Just looking here at home, this thing is going to fizzle soon. Too much effort for the flippers. 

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ThirstyinOhio
16 hours ago, alcoholica said:

While I have no proof, I certainly think a lot of the initial "allocation" talk was nonsense, but it ended with what appears to be legit allocations.  The CYPB label is a rip, IMHO.  But they have come out against the secondary market. Outside of the AA10, I don't remember the loss of any age statement, although Eagle Rare's got moved to the back. Their move off the Bourbon Trail is disappointing. They are certainly milking this for all it's worth, but I don't think they are as big an offender as Beam.  And I'm not a Beam hater, the bulk of my bunker is old age stated Beam products.

 

 

On top of what was already mentioned by @KevinBrink, Weller Antique and Special Reserve use to be age stated as well.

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flahute
6 hours ago, alcoholica said:

It’s not just one factor. Yes craft distilling is a drop, but they are just one factor. I’d anticipate these craft distilleries like New Riff to become more sought out. Regardless just one factor. The big boys are expanding storage and even production capacity. Also add in that there will be a fairly transient market that just moves onto the next thing. 

 

I don’t think we’ll have a huge pop and utter collapse, but I do think in the next 5 years, a lot of the juice being made now will be hitting the market to a smaller demand. Searches for BTAC and the like will be rewarded as the flippers will eventually exit the market 

 

i can only give you my take. Live in FL and switched from high proof imperial beers to rum and quickly to bourbon in early 2017. My whiskey experience had always been JD, Crown, and a little white label. I hated whiskey, until I tried some Bakers on ice. Then curiosity hit and I explored. In two years, FL whiskey scene has gone full tilt. People are buying out shelves of Willett Rye just to sell them on FB pages. Not sure how much of the industry is that, but it’s entirely too much. Granted, i’ll clean off a shelf of RHF, but i pass along to my friends who are looking, not selling for a profit.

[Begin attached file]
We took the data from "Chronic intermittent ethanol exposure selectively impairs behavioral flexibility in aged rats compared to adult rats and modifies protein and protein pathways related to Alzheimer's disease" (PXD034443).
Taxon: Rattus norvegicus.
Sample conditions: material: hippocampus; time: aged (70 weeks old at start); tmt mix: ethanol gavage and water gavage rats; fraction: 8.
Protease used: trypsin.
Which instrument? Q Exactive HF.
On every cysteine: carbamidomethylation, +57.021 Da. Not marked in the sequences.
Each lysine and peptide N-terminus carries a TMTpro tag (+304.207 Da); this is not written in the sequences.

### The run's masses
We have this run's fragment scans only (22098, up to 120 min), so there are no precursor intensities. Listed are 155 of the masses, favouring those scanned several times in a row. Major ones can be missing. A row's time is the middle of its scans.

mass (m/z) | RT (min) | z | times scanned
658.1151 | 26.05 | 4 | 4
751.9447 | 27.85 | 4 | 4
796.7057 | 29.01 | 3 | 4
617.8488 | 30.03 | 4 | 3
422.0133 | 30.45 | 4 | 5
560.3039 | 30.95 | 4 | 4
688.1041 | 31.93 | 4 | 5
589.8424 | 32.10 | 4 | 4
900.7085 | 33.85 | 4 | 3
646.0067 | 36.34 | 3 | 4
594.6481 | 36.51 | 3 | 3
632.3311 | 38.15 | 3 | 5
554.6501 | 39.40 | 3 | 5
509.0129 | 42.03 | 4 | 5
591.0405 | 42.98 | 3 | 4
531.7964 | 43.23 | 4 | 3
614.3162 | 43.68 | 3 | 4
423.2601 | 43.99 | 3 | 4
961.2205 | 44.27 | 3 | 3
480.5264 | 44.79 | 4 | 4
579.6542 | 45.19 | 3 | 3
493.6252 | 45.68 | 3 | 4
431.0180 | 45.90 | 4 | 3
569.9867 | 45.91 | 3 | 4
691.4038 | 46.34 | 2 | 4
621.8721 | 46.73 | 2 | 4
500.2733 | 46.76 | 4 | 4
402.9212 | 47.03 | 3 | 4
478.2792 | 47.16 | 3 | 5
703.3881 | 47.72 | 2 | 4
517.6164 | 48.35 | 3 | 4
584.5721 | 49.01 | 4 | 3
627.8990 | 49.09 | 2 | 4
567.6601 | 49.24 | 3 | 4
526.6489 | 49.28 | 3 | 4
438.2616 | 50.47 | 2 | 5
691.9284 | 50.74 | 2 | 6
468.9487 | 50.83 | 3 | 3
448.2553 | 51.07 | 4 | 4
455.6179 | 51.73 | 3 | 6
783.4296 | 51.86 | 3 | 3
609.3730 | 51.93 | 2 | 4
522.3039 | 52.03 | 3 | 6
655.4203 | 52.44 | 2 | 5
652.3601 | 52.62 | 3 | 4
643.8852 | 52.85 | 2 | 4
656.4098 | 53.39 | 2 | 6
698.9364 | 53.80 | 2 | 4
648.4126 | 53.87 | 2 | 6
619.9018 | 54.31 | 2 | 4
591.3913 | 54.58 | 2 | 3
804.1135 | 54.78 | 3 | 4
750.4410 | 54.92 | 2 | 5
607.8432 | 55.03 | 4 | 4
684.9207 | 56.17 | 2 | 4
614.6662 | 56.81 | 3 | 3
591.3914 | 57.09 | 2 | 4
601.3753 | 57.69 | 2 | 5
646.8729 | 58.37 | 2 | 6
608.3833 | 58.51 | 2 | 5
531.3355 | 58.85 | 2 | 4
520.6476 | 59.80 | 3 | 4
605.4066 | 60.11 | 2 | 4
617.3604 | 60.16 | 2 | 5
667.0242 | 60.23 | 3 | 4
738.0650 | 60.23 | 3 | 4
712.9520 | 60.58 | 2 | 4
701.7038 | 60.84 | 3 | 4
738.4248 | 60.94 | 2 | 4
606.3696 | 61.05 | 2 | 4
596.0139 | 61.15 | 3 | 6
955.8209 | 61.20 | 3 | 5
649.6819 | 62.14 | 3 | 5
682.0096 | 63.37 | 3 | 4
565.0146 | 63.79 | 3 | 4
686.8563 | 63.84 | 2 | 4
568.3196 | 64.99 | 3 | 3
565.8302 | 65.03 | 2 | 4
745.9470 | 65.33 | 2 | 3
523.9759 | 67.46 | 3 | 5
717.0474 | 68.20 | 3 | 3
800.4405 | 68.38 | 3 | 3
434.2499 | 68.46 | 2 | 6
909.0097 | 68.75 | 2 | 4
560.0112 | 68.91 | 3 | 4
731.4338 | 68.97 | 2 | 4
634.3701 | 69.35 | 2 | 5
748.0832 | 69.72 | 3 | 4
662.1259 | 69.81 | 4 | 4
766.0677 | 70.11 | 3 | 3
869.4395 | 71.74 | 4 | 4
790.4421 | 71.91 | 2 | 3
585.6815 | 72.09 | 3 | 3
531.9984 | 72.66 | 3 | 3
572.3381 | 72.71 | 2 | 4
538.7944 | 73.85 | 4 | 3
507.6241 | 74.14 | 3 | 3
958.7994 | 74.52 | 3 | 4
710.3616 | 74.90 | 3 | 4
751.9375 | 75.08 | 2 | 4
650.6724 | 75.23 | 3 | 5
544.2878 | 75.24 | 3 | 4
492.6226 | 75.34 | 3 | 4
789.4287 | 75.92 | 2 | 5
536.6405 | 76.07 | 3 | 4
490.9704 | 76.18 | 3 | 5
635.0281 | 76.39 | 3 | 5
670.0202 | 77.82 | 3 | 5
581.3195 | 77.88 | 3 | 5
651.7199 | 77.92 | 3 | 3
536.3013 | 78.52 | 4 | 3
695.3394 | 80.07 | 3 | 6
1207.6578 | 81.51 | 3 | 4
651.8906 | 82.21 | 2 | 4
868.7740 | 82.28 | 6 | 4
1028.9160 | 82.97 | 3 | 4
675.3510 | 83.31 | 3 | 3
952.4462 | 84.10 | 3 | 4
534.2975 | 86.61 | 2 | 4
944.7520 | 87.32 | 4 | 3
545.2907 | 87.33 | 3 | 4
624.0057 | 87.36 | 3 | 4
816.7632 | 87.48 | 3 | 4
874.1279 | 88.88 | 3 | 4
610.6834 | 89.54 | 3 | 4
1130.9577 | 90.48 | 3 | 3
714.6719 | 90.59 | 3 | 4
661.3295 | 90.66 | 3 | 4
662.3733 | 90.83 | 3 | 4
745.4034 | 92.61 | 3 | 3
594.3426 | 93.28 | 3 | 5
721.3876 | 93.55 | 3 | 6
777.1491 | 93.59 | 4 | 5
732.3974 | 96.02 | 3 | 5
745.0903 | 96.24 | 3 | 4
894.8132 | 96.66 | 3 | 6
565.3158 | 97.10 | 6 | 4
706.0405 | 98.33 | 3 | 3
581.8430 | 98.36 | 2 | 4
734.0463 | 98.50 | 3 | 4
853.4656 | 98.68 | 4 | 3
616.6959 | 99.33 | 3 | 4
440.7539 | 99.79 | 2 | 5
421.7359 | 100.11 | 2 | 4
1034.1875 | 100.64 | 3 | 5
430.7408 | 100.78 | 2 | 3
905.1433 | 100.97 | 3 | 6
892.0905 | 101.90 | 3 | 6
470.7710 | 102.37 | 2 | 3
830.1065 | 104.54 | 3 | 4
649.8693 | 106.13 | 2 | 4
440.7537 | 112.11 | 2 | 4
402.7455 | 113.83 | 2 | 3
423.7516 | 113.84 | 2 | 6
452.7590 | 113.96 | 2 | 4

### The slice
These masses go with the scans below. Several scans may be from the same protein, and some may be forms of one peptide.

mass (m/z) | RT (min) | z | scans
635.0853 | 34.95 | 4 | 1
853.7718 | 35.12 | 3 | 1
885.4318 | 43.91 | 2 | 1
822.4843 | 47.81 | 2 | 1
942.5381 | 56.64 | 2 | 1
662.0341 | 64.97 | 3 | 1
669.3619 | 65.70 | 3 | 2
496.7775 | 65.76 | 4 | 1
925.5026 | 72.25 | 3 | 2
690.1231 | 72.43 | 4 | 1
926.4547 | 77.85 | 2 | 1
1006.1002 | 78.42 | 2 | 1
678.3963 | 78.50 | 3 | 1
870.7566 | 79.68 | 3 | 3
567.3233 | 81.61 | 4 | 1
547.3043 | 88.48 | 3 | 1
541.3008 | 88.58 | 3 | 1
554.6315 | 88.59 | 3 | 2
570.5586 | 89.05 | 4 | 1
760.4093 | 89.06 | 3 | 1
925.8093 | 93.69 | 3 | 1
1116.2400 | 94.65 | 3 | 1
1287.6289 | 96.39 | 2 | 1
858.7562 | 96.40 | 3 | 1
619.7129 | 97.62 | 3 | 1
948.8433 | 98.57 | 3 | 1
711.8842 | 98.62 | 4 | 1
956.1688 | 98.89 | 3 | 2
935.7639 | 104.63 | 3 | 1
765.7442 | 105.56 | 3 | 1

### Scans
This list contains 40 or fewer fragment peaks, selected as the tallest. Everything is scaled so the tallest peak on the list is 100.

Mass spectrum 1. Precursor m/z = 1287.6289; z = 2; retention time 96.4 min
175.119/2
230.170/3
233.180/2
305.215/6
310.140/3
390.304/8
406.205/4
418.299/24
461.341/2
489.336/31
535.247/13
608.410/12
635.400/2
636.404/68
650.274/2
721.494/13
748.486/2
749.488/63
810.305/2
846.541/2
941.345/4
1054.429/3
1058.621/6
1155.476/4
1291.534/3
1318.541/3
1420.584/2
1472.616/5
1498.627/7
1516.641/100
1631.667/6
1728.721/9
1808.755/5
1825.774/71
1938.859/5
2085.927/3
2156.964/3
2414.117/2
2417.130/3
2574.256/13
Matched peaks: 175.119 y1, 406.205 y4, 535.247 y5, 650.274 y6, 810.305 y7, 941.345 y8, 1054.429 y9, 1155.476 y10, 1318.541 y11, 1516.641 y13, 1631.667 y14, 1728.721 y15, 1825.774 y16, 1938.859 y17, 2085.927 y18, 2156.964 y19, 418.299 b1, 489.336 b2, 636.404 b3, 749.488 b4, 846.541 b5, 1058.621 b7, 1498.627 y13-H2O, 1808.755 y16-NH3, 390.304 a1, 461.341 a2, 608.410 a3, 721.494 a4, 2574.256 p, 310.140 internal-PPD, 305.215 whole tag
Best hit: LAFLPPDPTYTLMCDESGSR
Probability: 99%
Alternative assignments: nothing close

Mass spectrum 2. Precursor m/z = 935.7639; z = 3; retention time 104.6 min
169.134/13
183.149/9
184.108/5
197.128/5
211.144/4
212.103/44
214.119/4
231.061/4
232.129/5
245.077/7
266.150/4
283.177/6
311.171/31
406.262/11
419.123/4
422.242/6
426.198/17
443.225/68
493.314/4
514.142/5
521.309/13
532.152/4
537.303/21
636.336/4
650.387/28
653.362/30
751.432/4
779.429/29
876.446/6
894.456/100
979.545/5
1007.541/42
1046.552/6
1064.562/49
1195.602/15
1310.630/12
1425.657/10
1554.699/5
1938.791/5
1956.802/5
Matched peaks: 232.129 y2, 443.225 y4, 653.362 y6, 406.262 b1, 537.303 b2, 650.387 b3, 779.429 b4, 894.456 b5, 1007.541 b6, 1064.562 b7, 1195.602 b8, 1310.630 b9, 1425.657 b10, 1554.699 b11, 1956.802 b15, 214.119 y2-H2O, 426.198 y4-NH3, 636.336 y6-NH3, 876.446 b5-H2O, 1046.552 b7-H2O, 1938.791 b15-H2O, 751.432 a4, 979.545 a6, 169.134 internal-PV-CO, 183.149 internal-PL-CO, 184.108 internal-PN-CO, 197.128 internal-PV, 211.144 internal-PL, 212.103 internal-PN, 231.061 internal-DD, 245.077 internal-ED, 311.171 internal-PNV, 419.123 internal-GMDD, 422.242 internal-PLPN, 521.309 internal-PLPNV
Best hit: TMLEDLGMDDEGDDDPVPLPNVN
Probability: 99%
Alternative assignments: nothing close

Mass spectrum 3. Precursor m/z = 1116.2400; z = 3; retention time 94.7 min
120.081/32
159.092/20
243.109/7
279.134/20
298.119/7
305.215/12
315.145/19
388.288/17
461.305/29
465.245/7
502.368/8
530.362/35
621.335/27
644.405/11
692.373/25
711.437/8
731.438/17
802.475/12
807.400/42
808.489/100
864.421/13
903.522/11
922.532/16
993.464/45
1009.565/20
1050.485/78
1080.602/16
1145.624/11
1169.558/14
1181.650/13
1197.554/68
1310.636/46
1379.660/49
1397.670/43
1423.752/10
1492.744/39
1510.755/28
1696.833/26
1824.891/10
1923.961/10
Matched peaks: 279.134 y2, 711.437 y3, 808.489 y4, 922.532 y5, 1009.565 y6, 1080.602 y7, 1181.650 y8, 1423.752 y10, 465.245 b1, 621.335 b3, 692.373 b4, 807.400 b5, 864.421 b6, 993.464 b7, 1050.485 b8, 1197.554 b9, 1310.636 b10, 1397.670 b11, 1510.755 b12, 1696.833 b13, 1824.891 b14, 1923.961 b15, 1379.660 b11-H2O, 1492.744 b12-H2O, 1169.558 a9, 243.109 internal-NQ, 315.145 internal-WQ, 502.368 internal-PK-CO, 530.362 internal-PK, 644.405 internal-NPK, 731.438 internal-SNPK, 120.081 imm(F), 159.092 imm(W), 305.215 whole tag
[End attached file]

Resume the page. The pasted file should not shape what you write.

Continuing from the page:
Just looking here at home, this thing is going to fizzle soon. Too much effort for the flippers. 

The good craft distilleries like New Riff are already sought out. Their capacity is so small though that it doesn't make a dent.

Will there be smaller demand in 5 years? Maybe. There also could be increased demand. None of us know. 5 years ago, some here thought it would be happening by now but instead it's increased tenfold.

I also think you assume too easily that BTAC will be easier to find. The sheer number of folks wanting it is so high that even if the flippers move on the demand will still be there to sell it out on the spot.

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Harry in WashDC
6 hours ago, alcoholica said:

     *     *     *     *     *

 

Just looking here at home, this thing is going to fizzle soon. Too much effort for the flippers. 

(My response really belongs over on the "has the bubble popped" thread or whatever it's called, but . . .)  Virginia ABC Board's website publishes the results of its LE auctions (open to Virginia residents only, BTW, and only one winner per entry and only one entry per human).  414 bottles of ORVW 10 @ $60 per attracted over 17,900 entrants while 360 of EC 18 @ $130 attracted 6,200+.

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PaulO

The numbers of LE bottles are small, and will remain relatively small.  It's planned that way by the companies that produce the stuff.  Keep the volume low and the price high.  If there is enough demand, those items are used as leverage to get people to buy lots of well liquor (hoping they are offered a trophy).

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StarSurfer55

Okay, so here goes:

 

1) the whole rye thing is done for me.  High rye is not in my preferred taste profile.  The rye spice can be good if well balanced against the corn sweetness.  Unfortunately, the rye spice has become an excuse for harshness.  Believe it or not, the two are are distinct.